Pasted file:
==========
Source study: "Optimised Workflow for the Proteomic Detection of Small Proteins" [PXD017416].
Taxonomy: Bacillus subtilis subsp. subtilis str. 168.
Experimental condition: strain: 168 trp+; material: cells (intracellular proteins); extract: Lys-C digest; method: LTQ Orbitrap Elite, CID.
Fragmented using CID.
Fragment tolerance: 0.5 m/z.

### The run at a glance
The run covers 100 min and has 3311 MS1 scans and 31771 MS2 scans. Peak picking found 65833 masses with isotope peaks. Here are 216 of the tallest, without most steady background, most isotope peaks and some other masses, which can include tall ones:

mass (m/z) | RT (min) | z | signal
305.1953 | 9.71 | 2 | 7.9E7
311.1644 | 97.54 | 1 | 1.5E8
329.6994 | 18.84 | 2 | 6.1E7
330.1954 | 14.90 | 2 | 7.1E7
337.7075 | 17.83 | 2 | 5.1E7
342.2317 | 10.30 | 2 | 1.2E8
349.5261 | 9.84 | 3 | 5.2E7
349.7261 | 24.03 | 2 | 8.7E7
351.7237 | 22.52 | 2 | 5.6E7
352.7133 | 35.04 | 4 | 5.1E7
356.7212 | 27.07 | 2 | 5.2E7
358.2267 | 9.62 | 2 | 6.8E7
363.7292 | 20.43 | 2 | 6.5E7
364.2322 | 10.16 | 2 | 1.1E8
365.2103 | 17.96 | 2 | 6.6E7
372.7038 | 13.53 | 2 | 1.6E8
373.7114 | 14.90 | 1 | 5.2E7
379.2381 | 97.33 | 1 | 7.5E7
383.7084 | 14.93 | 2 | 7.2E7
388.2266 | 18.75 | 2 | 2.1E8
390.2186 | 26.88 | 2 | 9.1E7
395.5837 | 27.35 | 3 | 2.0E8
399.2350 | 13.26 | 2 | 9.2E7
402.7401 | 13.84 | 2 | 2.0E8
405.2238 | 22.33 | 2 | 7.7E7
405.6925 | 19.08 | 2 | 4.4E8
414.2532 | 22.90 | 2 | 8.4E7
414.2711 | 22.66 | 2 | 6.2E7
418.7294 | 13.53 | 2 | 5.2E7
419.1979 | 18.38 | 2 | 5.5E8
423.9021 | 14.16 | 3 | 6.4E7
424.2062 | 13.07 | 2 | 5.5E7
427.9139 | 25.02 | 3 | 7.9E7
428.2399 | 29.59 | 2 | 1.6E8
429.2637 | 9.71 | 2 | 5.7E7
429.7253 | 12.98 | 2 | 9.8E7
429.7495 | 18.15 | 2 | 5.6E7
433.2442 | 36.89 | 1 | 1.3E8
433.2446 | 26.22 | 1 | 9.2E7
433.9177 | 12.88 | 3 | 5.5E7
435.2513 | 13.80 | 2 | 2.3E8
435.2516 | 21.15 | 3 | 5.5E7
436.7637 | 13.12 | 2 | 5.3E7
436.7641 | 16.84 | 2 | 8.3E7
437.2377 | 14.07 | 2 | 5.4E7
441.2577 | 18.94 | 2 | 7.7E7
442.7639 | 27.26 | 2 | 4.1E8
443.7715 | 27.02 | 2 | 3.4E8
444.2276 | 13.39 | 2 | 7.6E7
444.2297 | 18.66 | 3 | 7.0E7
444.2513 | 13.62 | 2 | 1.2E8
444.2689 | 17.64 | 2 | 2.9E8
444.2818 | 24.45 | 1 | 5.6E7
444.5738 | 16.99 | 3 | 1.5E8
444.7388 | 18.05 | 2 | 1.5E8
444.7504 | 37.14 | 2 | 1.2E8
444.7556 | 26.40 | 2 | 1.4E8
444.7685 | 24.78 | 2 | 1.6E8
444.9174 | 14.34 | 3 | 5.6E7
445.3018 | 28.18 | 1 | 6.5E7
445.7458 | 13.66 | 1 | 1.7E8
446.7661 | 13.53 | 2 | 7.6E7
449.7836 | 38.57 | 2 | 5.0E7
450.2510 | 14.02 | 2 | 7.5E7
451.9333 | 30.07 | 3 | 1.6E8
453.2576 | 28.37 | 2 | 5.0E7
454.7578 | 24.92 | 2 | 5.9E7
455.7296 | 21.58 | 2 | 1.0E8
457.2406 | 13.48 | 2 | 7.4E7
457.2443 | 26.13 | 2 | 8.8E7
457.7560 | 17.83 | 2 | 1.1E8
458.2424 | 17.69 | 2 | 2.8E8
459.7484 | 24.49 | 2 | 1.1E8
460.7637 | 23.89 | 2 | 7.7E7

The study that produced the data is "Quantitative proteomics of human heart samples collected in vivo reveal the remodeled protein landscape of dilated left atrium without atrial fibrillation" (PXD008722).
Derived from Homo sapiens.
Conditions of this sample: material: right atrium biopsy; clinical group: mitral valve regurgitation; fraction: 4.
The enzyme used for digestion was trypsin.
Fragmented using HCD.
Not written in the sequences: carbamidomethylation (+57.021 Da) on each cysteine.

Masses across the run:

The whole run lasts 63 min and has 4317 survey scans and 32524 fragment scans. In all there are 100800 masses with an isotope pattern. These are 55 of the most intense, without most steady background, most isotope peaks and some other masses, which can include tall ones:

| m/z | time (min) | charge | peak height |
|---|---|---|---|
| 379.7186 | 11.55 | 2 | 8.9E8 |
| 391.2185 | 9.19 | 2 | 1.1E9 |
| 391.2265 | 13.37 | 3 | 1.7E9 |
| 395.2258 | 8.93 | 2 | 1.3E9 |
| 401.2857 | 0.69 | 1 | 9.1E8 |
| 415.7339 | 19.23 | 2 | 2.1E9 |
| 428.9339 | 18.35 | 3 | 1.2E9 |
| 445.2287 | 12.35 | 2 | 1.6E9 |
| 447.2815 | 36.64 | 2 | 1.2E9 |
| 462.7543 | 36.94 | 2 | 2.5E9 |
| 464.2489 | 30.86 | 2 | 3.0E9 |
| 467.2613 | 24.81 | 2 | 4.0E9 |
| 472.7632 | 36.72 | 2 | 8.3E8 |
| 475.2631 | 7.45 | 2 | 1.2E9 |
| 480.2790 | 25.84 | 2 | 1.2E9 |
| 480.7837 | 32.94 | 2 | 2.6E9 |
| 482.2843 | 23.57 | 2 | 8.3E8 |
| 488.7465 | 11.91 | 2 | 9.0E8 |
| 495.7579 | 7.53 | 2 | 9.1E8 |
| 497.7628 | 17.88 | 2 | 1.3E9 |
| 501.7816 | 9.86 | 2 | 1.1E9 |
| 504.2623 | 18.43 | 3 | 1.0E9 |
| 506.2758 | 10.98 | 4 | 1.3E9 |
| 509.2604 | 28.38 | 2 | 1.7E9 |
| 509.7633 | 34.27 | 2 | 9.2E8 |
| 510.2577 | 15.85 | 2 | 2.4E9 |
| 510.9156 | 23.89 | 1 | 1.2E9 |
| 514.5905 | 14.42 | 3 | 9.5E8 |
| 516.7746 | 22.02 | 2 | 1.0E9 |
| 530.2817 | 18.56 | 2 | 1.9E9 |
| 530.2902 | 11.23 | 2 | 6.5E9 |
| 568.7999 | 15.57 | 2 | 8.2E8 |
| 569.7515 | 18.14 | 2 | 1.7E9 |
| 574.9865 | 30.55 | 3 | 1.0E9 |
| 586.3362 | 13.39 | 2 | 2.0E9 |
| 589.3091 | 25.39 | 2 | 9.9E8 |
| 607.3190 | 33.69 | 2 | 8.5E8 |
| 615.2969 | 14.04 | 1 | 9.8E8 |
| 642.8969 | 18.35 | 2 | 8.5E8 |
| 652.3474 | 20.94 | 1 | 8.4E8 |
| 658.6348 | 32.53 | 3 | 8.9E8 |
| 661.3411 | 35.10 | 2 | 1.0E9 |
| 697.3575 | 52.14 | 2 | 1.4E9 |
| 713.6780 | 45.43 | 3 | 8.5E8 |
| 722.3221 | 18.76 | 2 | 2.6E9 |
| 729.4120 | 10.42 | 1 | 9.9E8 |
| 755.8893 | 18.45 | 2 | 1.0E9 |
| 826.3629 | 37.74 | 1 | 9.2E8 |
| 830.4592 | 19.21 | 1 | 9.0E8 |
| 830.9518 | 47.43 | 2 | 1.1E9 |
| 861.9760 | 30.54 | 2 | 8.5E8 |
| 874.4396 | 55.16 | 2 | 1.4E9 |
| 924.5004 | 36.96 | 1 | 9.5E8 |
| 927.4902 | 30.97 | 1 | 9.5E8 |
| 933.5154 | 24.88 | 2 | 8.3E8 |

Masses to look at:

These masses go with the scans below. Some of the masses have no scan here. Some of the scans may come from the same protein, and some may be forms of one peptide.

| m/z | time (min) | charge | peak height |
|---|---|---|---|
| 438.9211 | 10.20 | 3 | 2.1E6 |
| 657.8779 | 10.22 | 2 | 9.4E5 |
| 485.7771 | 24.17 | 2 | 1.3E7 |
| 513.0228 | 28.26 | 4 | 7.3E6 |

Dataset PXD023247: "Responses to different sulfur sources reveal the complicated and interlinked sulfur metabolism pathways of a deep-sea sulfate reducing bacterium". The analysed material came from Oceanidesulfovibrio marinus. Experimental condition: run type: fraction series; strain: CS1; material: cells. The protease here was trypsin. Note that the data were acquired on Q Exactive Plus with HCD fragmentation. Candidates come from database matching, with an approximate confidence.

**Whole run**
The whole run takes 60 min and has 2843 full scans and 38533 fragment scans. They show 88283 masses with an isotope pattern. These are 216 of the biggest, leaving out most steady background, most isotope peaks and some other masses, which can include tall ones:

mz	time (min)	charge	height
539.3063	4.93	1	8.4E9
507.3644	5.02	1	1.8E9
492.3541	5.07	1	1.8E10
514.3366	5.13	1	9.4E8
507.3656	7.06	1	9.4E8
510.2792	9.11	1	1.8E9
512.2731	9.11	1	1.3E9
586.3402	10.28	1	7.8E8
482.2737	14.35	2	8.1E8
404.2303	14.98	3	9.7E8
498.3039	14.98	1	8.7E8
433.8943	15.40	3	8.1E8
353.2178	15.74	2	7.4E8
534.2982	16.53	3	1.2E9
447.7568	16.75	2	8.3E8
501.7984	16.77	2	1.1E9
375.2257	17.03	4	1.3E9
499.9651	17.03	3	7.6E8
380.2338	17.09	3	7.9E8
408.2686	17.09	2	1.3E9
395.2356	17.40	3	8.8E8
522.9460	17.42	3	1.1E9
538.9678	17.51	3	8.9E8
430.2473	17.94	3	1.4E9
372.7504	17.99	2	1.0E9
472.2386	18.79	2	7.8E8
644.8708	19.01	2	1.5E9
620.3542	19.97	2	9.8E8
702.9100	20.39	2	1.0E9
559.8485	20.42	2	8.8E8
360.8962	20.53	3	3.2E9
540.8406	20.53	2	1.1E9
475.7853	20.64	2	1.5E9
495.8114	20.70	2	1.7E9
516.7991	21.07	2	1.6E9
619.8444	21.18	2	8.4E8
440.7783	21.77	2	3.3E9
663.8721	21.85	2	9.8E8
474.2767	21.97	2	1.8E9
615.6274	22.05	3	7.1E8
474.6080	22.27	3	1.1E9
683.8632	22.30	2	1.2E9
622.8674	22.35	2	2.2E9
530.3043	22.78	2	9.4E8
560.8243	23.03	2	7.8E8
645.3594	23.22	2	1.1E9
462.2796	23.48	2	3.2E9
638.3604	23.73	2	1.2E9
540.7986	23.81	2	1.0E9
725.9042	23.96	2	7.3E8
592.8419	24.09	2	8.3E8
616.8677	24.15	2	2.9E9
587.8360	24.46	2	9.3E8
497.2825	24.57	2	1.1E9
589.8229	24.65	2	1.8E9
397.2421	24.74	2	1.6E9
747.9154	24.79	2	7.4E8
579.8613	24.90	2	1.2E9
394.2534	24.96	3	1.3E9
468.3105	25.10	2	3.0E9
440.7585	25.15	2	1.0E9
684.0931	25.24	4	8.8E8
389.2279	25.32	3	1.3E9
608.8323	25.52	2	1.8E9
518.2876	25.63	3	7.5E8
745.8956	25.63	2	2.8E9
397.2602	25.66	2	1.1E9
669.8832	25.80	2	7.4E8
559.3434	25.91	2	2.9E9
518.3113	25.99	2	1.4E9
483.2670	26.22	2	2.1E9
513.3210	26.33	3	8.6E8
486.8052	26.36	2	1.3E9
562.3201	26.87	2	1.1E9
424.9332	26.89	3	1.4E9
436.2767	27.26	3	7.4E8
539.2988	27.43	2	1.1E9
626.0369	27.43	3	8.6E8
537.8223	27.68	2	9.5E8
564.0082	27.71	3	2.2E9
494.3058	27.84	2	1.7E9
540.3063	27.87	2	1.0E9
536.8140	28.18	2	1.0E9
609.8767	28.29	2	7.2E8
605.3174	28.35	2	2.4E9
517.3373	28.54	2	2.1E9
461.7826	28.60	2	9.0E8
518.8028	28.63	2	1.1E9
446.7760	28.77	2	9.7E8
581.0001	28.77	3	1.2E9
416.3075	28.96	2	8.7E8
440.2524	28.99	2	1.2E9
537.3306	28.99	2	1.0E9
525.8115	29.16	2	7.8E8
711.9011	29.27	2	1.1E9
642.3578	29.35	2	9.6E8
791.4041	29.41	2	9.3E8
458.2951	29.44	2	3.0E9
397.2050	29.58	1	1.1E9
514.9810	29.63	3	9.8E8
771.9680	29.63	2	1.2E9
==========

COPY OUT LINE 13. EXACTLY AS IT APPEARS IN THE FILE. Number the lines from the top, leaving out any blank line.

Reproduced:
337.7075 | 17.83 | 2 | 5.1E7